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Interpersonal vs Intrapersonal Communication for Kids

What’s the difference between interpersonal and intrapersonal communication and how does each relate to your child's development?

When it comes to the way your kiddo communicates, there’s more to it than them being able to make sounds and form complete sentences (or attempt to depending on their age). Communication happens all the time whether it’s a baby crying because they’re hungry or a pre-teen storming off to their room because they’ve gone over their allotted iPad usage

There are five styles of communication:

  • Interpersonal
  • Intrapersonal
  • Group
  • Public
  • Mass

For children, the interpersonal and intrapersonal styles can help their social-emotional development and lay the basis for healthy habits. 

What is interpersonal communication?

Interpersonal communication is communication where the exchange of information happens between two or more people either in person, online, over the phone, or in writing. What makes this communication type inter instead of intra is:

  • It is inescapable. Our bodies will betray us if we hold on to a thought. Our mood, attitude, and body language will always denote what we’re feeling whether we verbalize it or not. Think of your child’s last tantrum. Before the crying started, there were probably clues in their body language that foretold the coming storm. Unfortunately, parenting does not come with a raincoat and some storms need to be weathered.
  • It is irreversible. Once something is communicated, whether written or verbal, it’s in our minds forever. You can delete a post or take back something you said but the fact remains, it was said/written in the first place. Kids pick up foul language if they hear it. They may not understand the context and need a lesson on why you can’t say certain words but they said it and it cannot be taken back.
  • It is complex. There’s always a chance that a miscommunication can occur between the sender and receiver. Different nuances happen with interpersonal communication such as tones and emphasis on certain words. The phrase, “I’m hungry,” coming from your child can have different meanings depending on how they’ve said it.
  • It is contextual. The context of interpersonal communication can be environmental/cultural (interaction styles based on where you live, the culture you are exposed to), psychological (moods, emotions), situational (where the conversation is taking place), and relational (the specific relationship you have with the other person).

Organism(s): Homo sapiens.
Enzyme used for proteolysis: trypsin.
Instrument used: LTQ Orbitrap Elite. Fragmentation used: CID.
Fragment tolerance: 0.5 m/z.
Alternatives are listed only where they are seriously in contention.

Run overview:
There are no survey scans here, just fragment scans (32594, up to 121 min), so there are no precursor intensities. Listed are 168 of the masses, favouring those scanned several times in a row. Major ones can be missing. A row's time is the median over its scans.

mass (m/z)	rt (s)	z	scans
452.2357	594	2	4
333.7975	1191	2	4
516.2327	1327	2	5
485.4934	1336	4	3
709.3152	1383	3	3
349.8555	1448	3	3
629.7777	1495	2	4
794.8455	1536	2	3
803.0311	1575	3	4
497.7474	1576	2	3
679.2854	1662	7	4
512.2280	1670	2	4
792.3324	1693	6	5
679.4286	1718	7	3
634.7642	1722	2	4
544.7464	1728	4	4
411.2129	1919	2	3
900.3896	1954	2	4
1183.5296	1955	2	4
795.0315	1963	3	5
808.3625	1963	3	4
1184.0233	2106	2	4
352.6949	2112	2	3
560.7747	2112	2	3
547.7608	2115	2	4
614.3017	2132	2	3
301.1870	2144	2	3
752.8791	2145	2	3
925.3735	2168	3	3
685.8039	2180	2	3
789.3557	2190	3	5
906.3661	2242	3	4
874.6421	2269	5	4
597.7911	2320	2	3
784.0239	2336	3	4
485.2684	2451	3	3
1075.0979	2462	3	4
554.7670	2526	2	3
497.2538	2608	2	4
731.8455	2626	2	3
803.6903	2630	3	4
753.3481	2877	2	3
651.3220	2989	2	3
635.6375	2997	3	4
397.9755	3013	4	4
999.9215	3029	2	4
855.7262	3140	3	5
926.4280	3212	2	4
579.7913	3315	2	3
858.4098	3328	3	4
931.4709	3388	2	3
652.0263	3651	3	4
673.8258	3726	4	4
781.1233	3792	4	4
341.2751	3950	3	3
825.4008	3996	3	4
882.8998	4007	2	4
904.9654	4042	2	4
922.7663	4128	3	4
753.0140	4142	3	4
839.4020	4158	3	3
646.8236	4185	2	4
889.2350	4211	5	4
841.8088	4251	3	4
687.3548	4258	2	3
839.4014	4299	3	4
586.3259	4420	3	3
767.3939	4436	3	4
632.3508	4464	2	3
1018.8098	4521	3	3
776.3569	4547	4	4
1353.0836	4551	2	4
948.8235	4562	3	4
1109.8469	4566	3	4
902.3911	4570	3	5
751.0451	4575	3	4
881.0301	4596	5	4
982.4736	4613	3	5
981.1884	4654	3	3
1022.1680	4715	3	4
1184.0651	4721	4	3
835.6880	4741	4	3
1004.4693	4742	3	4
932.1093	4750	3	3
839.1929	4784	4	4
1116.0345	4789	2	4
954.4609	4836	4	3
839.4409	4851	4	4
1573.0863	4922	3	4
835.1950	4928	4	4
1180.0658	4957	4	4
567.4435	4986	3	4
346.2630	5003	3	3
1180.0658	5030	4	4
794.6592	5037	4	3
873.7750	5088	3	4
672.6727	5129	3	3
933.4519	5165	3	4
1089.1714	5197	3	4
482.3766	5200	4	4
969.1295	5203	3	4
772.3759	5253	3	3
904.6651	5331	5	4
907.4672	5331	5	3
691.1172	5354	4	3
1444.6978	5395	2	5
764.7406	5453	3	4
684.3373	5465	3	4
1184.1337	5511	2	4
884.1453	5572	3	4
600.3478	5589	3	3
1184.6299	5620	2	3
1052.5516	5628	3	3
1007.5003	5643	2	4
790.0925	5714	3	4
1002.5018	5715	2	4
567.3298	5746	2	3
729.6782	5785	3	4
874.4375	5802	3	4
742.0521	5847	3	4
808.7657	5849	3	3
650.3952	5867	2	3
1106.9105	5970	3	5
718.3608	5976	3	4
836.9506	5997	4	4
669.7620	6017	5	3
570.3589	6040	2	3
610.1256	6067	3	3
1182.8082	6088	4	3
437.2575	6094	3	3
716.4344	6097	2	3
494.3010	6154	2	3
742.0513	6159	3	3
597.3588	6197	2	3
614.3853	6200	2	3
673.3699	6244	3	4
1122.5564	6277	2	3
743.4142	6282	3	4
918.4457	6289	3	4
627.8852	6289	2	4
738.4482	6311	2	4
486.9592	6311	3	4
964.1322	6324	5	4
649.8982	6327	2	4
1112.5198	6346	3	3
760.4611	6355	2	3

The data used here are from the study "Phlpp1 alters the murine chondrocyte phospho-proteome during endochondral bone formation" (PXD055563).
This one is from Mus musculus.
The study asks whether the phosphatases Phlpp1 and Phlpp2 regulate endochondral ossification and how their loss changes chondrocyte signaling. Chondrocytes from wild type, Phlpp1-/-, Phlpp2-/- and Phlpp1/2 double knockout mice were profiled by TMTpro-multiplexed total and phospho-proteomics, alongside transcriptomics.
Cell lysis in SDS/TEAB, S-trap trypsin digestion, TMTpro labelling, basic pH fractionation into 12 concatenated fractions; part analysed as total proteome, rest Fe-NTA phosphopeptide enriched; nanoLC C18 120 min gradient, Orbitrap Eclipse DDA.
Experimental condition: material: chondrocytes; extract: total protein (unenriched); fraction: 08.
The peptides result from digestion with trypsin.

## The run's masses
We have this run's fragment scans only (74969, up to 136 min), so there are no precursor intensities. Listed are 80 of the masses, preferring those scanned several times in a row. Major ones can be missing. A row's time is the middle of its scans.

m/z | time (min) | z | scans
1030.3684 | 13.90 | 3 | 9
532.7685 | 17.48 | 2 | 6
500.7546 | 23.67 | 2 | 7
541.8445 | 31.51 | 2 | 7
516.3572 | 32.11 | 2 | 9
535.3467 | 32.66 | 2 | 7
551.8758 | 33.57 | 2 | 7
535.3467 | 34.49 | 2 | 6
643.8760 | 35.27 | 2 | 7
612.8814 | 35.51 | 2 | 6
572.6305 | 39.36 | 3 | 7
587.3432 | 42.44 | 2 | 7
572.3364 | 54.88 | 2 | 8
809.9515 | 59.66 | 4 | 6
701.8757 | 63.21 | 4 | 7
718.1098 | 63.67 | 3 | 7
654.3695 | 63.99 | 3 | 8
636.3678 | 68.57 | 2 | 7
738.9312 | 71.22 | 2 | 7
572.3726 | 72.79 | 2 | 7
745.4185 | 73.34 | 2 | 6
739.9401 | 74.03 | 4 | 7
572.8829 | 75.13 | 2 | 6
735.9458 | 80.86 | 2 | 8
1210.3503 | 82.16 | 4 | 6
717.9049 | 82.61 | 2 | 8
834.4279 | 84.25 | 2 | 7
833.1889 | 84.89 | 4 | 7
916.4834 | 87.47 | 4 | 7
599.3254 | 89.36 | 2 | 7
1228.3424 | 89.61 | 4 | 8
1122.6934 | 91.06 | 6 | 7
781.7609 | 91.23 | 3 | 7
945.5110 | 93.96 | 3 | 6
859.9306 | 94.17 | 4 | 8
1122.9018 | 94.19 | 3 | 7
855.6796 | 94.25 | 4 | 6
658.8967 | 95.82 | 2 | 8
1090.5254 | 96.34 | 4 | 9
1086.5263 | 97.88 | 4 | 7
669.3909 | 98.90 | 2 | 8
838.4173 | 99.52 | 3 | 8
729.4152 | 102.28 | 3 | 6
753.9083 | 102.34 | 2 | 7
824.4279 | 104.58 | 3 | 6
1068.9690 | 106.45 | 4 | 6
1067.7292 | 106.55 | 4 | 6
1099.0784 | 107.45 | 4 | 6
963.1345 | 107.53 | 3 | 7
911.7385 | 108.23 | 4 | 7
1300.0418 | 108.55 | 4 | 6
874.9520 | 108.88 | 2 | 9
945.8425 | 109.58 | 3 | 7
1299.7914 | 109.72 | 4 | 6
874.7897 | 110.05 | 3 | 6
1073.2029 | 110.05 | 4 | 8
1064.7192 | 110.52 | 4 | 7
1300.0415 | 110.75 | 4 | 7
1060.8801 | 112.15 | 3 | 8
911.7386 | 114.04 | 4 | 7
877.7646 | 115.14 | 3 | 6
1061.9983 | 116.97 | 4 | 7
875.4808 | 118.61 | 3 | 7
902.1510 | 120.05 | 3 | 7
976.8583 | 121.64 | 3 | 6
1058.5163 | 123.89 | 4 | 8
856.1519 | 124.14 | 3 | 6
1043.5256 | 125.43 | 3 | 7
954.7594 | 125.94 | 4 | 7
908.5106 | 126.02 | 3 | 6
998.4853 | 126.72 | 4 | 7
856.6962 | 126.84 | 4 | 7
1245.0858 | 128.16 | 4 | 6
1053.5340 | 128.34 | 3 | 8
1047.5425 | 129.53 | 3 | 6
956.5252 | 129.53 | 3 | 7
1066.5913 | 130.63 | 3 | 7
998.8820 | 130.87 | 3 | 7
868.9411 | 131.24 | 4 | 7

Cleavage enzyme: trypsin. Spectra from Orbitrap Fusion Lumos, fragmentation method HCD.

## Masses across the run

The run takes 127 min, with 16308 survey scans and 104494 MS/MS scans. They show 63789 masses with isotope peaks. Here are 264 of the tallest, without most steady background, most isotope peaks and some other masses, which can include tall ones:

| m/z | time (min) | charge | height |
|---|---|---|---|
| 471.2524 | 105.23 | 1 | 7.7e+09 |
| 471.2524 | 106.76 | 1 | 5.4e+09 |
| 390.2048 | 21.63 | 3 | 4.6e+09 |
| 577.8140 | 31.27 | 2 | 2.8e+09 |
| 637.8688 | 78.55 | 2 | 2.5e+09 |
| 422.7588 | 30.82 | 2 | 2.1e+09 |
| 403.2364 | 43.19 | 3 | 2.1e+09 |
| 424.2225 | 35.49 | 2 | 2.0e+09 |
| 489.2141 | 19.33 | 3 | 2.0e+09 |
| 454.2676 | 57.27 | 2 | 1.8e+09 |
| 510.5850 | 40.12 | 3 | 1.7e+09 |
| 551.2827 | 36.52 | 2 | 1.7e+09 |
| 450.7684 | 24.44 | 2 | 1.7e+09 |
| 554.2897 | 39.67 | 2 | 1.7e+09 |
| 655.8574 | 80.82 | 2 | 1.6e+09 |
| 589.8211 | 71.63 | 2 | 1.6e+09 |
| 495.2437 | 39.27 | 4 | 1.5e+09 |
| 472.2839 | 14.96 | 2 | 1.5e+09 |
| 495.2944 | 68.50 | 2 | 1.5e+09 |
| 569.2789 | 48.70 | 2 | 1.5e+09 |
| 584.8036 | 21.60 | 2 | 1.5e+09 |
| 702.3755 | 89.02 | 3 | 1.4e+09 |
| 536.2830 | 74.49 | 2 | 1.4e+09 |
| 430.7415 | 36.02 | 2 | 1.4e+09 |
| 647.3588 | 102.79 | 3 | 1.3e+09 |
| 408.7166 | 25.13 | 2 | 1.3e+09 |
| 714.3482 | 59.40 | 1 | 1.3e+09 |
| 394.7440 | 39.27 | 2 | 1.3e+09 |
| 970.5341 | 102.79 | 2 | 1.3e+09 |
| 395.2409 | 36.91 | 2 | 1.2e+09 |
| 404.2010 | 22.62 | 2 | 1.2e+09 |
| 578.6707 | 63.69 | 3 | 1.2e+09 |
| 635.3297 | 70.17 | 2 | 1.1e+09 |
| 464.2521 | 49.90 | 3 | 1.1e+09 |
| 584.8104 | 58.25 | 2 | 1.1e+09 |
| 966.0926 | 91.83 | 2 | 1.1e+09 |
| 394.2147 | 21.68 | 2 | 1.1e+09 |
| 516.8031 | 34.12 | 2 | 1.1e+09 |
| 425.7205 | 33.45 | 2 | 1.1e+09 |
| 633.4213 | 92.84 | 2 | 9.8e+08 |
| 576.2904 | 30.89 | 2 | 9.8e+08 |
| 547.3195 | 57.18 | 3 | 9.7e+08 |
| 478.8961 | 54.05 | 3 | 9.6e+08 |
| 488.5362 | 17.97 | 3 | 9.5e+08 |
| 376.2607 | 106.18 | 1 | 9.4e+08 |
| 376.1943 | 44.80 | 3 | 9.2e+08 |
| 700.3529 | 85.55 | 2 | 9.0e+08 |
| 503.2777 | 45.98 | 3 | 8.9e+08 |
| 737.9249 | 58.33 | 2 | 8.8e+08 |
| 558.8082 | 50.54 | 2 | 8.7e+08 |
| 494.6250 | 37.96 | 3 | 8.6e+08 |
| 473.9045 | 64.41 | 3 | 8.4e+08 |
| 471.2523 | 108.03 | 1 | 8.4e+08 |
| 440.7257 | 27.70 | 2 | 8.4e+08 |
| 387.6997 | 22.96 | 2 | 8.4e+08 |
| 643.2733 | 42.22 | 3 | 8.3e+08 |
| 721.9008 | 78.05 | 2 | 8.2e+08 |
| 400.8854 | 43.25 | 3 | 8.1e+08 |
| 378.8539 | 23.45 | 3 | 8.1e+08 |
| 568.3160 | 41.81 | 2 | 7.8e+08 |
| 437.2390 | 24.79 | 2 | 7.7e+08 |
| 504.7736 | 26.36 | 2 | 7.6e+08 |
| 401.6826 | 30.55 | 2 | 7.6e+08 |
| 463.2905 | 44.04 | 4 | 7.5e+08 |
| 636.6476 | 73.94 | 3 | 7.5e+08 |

Which interpersonal skills do kids need to develop?

As children reach certain developmental milestones the following interpersonal skills will develop in tandem:

  1. Communication: This refers to the broader term of verbal, nonverbal, and public speaking. For example, a shy kid may not be able to speak up in public and hide behind you in social situations. This doesn’t mean they’re destined to be shy forever but it does show that they are communicating in a nonverbal way that they are scared/uncomfortable.
  2. Empathy: As kids age, they learn to put themselves in someone else’s shoes and become empathic. For instance, they may get multiple toys for their birthday and learn that a friend of theirs is less fortunate and only receives one present. Through this, they will begin to understand that not everyone comes from the same financial means and may be inclined to share their toys with their less fortunate friend.
  3. Leadership: Children do not need to be in leadership positions to become leaders. Leadership comes in different forms like speaking up for others in group settings. An example would be a kid noticing their shy friend isn’t talking and actively trying to engage with them without making them feel uncomfortable. Children also learn to motivate each other by offering words of encouragement and giving hugs when they notice a friend is down in the dumps. This also ties into empathy.
  4. Listening: Parents, you know when you talk to your kiddo and it feels like what you’ve said has gone in one ear and out the other? Don’t fret. It may just mean your child hasn’t honed their receptive skills yet. Eventually, your child will learn to take an active listening role when someone is speaking. To encourage active listening, read to your child if you can. This forces them to pay attention and you can ask questions as you go to engage them.